What's in a Name?

This Name post centers on movie characters!

Gender:  Masculine
Usage:  Norse Mythology, Danish, Swedish, Norwegian
Pronunciation:  THOR (English), TOR (Danish), TOOR (Swedish, Norwegian)

Meaning & History
From an Old Norse word meaning "thunder." Thor, son of Odin, was the Norse god of strength, thunder, and war - armed with the hammer Mjolnir and an enchanted belt that doubled his strength.

Note: you must know I despise mythology of any culture - Greek, Norse, etc.  I cannot begin to describe how much I loathe it.  They are so messed up!  I've always wondered why it was required in schools to learn the stories and backgrounds of mythology.  Where in the world are these kids going to use such knowledge?!?  It just shows what an evil and corrupt world we live in.  Those stories are full of murder, adultery, deception, and lust.  Seriously, it's not even historically correct --

But, I wanted to do a Name post with two brothers and two sisters (different films), so I chose these guys.  Personally, Marvel's Avenger movies are some of my absolute favorites!

Gender:  Masculine
Usage:  Norse Mythology
Pronunciation:  LO-kee

Meaning & History
Meaning unknown - possibly from the Indo-European root leug meaning "to break." In Norse mythology, Loki was the god of mischief, associated with magic and fire.  Over time, he became more and more evil, and was eventually chained to a rock by the other "gods."

In my opinion, Tom Hiddleston did a great job portraying this evil character.  He had just the right amounts of evil and yet, he almost made you feel sorry for him.  If you ever get a chance to watch the Avengers blooper scene, you'll see this guy really isn't a villian.  Always has a smile!

Moving on to another set of characters from another of my favorite film series... NARNIA!

Gender:  Feminine
Usage:  English
Pronunciation:  SOO-zǝn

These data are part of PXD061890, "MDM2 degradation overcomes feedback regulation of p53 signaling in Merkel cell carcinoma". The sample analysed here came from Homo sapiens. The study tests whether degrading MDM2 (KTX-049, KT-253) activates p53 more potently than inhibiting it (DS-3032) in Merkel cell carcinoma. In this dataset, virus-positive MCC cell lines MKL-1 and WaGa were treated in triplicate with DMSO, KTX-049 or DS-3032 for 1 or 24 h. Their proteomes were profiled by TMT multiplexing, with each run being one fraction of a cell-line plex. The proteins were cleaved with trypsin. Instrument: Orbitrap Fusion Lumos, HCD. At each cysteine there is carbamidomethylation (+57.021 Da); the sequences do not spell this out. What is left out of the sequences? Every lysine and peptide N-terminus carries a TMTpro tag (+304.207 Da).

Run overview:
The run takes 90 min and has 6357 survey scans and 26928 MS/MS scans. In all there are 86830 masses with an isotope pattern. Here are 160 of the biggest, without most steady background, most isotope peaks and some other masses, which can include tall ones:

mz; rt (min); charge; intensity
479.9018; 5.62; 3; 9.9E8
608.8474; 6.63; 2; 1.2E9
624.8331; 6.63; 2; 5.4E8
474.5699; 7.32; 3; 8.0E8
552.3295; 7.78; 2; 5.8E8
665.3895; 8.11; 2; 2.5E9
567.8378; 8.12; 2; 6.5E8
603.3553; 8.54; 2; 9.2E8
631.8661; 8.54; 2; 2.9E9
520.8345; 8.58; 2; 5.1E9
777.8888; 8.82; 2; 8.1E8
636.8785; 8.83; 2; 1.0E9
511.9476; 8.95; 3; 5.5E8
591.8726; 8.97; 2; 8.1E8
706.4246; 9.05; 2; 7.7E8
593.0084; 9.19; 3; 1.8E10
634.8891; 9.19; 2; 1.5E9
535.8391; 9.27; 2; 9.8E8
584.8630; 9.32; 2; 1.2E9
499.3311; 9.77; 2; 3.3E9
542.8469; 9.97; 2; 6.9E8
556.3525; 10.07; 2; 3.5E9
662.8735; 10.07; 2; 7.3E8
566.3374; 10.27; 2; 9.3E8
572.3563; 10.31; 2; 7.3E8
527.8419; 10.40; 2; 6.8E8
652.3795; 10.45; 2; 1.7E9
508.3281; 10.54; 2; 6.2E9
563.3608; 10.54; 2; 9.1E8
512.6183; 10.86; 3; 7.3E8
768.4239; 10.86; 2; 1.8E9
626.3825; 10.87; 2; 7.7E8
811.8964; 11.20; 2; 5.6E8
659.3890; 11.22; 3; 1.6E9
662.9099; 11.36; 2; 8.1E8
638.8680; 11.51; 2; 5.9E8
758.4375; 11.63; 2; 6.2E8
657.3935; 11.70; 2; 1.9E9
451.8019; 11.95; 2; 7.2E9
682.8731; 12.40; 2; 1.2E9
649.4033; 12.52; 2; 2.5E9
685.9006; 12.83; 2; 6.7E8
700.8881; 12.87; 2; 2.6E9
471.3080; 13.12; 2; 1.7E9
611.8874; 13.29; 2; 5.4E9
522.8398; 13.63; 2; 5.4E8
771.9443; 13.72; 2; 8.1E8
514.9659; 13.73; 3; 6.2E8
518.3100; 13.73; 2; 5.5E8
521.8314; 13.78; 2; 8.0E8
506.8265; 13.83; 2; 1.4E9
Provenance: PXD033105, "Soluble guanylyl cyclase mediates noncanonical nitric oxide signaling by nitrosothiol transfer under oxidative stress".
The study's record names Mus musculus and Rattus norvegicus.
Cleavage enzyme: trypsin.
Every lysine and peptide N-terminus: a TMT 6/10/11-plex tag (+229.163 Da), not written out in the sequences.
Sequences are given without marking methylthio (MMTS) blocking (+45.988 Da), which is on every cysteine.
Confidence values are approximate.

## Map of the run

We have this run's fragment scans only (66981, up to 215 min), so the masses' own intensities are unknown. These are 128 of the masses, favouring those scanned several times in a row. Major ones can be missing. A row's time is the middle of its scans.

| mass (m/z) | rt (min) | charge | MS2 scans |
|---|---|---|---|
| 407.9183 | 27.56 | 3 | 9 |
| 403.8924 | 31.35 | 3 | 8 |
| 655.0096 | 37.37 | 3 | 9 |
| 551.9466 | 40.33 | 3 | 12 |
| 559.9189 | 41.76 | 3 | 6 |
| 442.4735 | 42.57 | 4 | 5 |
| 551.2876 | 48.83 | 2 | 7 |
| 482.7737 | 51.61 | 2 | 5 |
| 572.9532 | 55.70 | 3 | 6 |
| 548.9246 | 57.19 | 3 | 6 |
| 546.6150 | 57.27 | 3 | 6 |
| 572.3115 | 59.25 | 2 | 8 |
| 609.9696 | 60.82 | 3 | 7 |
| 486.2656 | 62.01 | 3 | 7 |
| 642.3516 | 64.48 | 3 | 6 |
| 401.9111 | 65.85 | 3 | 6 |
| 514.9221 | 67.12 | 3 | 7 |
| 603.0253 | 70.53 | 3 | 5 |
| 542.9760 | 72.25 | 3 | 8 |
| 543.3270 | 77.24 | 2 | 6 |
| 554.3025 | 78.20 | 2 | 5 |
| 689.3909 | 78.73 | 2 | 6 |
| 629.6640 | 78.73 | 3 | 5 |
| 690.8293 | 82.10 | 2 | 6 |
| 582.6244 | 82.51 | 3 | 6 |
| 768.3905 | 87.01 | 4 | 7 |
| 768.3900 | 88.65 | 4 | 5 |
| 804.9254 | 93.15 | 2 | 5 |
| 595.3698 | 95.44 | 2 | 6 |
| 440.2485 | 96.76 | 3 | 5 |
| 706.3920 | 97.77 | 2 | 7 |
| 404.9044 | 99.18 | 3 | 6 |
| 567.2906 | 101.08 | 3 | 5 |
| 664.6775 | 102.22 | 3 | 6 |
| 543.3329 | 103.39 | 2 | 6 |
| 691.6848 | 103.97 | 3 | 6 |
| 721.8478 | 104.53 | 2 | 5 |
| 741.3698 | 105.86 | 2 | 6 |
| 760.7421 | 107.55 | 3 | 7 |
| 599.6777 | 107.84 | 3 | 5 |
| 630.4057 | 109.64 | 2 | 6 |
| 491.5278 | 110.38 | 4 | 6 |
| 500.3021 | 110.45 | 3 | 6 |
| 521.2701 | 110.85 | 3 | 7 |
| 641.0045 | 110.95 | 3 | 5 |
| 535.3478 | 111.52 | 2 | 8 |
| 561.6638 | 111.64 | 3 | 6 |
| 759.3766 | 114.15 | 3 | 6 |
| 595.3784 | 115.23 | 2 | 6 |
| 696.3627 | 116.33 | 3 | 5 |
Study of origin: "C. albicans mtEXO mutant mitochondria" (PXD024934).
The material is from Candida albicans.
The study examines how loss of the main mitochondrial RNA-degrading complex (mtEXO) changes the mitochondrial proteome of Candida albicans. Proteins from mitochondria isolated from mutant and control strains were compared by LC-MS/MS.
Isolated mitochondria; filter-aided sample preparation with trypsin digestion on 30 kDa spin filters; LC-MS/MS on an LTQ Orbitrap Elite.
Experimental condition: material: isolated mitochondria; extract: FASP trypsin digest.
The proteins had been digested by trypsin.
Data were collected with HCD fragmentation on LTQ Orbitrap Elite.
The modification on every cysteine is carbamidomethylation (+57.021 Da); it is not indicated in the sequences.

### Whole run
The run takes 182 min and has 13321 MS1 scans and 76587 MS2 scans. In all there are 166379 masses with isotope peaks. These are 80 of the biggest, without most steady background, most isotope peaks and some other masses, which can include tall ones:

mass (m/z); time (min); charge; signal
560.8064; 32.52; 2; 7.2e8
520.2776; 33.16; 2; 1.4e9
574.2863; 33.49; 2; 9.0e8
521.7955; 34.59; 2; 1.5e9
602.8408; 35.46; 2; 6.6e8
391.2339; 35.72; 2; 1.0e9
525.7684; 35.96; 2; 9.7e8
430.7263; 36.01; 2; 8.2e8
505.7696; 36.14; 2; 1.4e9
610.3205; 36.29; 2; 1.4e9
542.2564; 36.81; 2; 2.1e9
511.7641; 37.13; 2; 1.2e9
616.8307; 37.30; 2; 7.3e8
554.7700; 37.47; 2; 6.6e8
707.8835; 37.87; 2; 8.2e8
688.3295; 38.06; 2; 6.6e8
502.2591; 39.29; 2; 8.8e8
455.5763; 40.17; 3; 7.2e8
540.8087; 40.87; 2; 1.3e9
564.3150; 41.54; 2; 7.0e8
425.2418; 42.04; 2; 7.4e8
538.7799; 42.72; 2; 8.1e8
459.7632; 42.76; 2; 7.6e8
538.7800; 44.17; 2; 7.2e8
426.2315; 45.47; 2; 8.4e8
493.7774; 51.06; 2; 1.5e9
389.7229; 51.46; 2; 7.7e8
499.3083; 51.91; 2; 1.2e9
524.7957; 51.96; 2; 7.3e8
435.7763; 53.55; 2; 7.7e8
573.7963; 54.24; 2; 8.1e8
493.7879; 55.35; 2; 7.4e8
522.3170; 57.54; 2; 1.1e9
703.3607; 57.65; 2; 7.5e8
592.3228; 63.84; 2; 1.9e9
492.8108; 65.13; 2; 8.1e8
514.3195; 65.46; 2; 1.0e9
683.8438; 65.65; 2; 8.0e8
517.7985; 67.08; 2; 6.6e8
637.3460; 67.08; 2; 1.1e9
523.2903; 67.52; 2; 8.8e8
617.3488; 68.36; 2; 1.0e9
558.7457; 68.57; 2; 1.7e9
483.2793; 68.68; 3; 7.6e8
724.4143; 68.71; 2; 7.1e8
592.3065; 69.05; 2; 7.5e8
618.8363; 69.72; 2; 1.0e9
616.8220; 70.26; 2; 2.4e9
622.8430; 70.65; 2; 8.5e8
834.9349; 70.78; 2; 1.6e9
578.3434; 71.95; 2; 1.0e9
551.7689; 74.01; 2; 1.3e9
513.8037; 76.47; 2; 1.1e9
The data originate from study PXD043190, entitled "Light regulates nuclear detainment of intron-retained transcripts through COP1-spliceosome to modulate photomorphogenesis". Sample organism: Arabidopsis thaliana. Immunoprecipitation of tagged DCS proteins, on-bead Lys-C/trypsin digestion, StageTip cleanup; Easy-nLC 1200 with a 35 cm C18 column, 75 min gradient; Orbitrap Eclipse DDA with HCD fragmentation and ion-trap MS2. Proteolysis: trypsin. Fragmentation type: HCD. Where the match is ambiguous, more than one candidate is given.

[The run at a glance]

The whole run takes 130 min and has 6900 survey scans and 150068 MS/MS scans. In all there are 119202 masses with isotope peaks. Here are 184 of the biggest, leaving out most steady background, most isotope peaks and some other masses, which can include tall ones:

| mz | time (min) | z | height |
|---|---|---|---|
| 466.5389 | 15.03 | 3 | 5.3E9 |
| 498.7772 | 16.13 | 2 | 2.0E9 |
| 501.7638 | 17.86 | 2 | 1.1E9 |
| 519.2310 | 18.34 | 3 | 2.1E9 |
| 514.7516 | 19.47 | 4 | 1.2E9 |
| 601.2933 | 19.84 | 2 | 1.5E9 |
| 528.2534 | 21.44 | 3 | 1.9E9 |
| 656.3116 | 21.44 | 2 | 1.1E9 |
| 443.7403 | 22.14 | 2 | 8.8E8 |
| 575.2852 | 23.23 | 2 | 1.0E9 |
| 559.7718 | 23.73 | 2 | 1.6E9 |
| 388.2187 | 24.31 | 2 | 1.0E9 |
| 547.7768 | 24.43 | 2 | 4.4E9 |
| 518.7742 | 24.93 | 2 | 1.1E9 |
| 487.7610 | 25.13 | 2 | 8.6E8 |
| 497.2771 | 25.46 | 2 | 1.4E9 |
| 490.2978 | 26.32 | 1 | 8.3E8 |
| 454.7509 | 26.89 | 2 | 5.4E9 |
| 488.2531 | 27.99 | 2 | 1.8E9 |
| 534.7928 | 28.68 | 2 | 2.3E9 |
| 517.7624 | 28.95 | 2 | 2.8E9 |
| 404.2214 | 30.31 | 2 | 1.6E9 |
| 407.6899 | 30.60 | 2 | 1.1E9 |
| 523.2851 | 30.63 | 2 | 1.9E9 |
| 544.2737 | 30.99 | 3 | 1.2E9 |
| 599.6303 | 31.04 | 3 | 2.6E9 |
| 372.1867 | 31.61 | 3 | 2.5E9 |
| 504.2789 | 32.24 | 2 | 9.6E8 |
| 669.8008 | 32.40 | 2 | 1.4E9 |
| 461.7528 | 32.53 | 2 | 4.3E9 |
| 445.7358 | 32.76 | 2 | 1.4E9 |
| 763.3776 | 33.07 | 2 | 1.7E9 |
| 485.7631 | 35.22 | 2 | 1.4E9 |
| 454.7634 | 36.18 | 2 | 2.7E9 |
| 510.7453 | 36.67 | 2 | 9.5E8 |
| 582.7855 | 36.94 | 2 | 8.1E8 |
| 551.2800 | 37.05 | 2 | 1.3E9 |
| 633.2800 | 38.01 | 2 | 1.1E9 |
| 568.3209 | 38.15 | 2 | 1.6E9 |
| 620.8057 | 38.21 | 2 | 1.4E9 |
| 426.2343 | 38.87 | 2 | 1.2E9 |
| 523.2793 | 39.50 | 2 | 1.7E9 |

Meaning & History
English variant of Susanna, which is derived from the Greek form of the Hebrew name Shoshannah meaning "lily" or, in modern Hebrew, "rose."  A well-known bearer of this name was the American feminist Susan B. Anthony (1820-1906).

Of course, what person comes first to my mind, is C.S. Lewis' character, Susan Pevensie, Queen of Narnia.  =]  The logical, practical, and sometimes annoying eldest sister of the Pevensie siblings.  She's the realist of the family.

Gender:  Feminine
Usage:  English
Pronunciation:  LOO-see

Meaning & History

English form of Lucia, which is the feminine form of Lucius, derived from the Latin word lux meaning "light."  It has been in use as a given name since the Middle Ages.

Queen Lucy the Valiant.  A picture of child-like innocence and curiousity.  In a way, Lucy represents us as humans, displaying the innocence, strength, and weaknesses (as in Voyage of the Dawn Treader) of our fragile character.  Yet, with Aslan, who acts as the character of God, she could do anything.  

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All pictures hail from Pinterest.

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To each is given a bag of tools,
A shapeless mass, and a book of rules,
And each must make, ere life is flown,
A stumbling block or a stepping stone.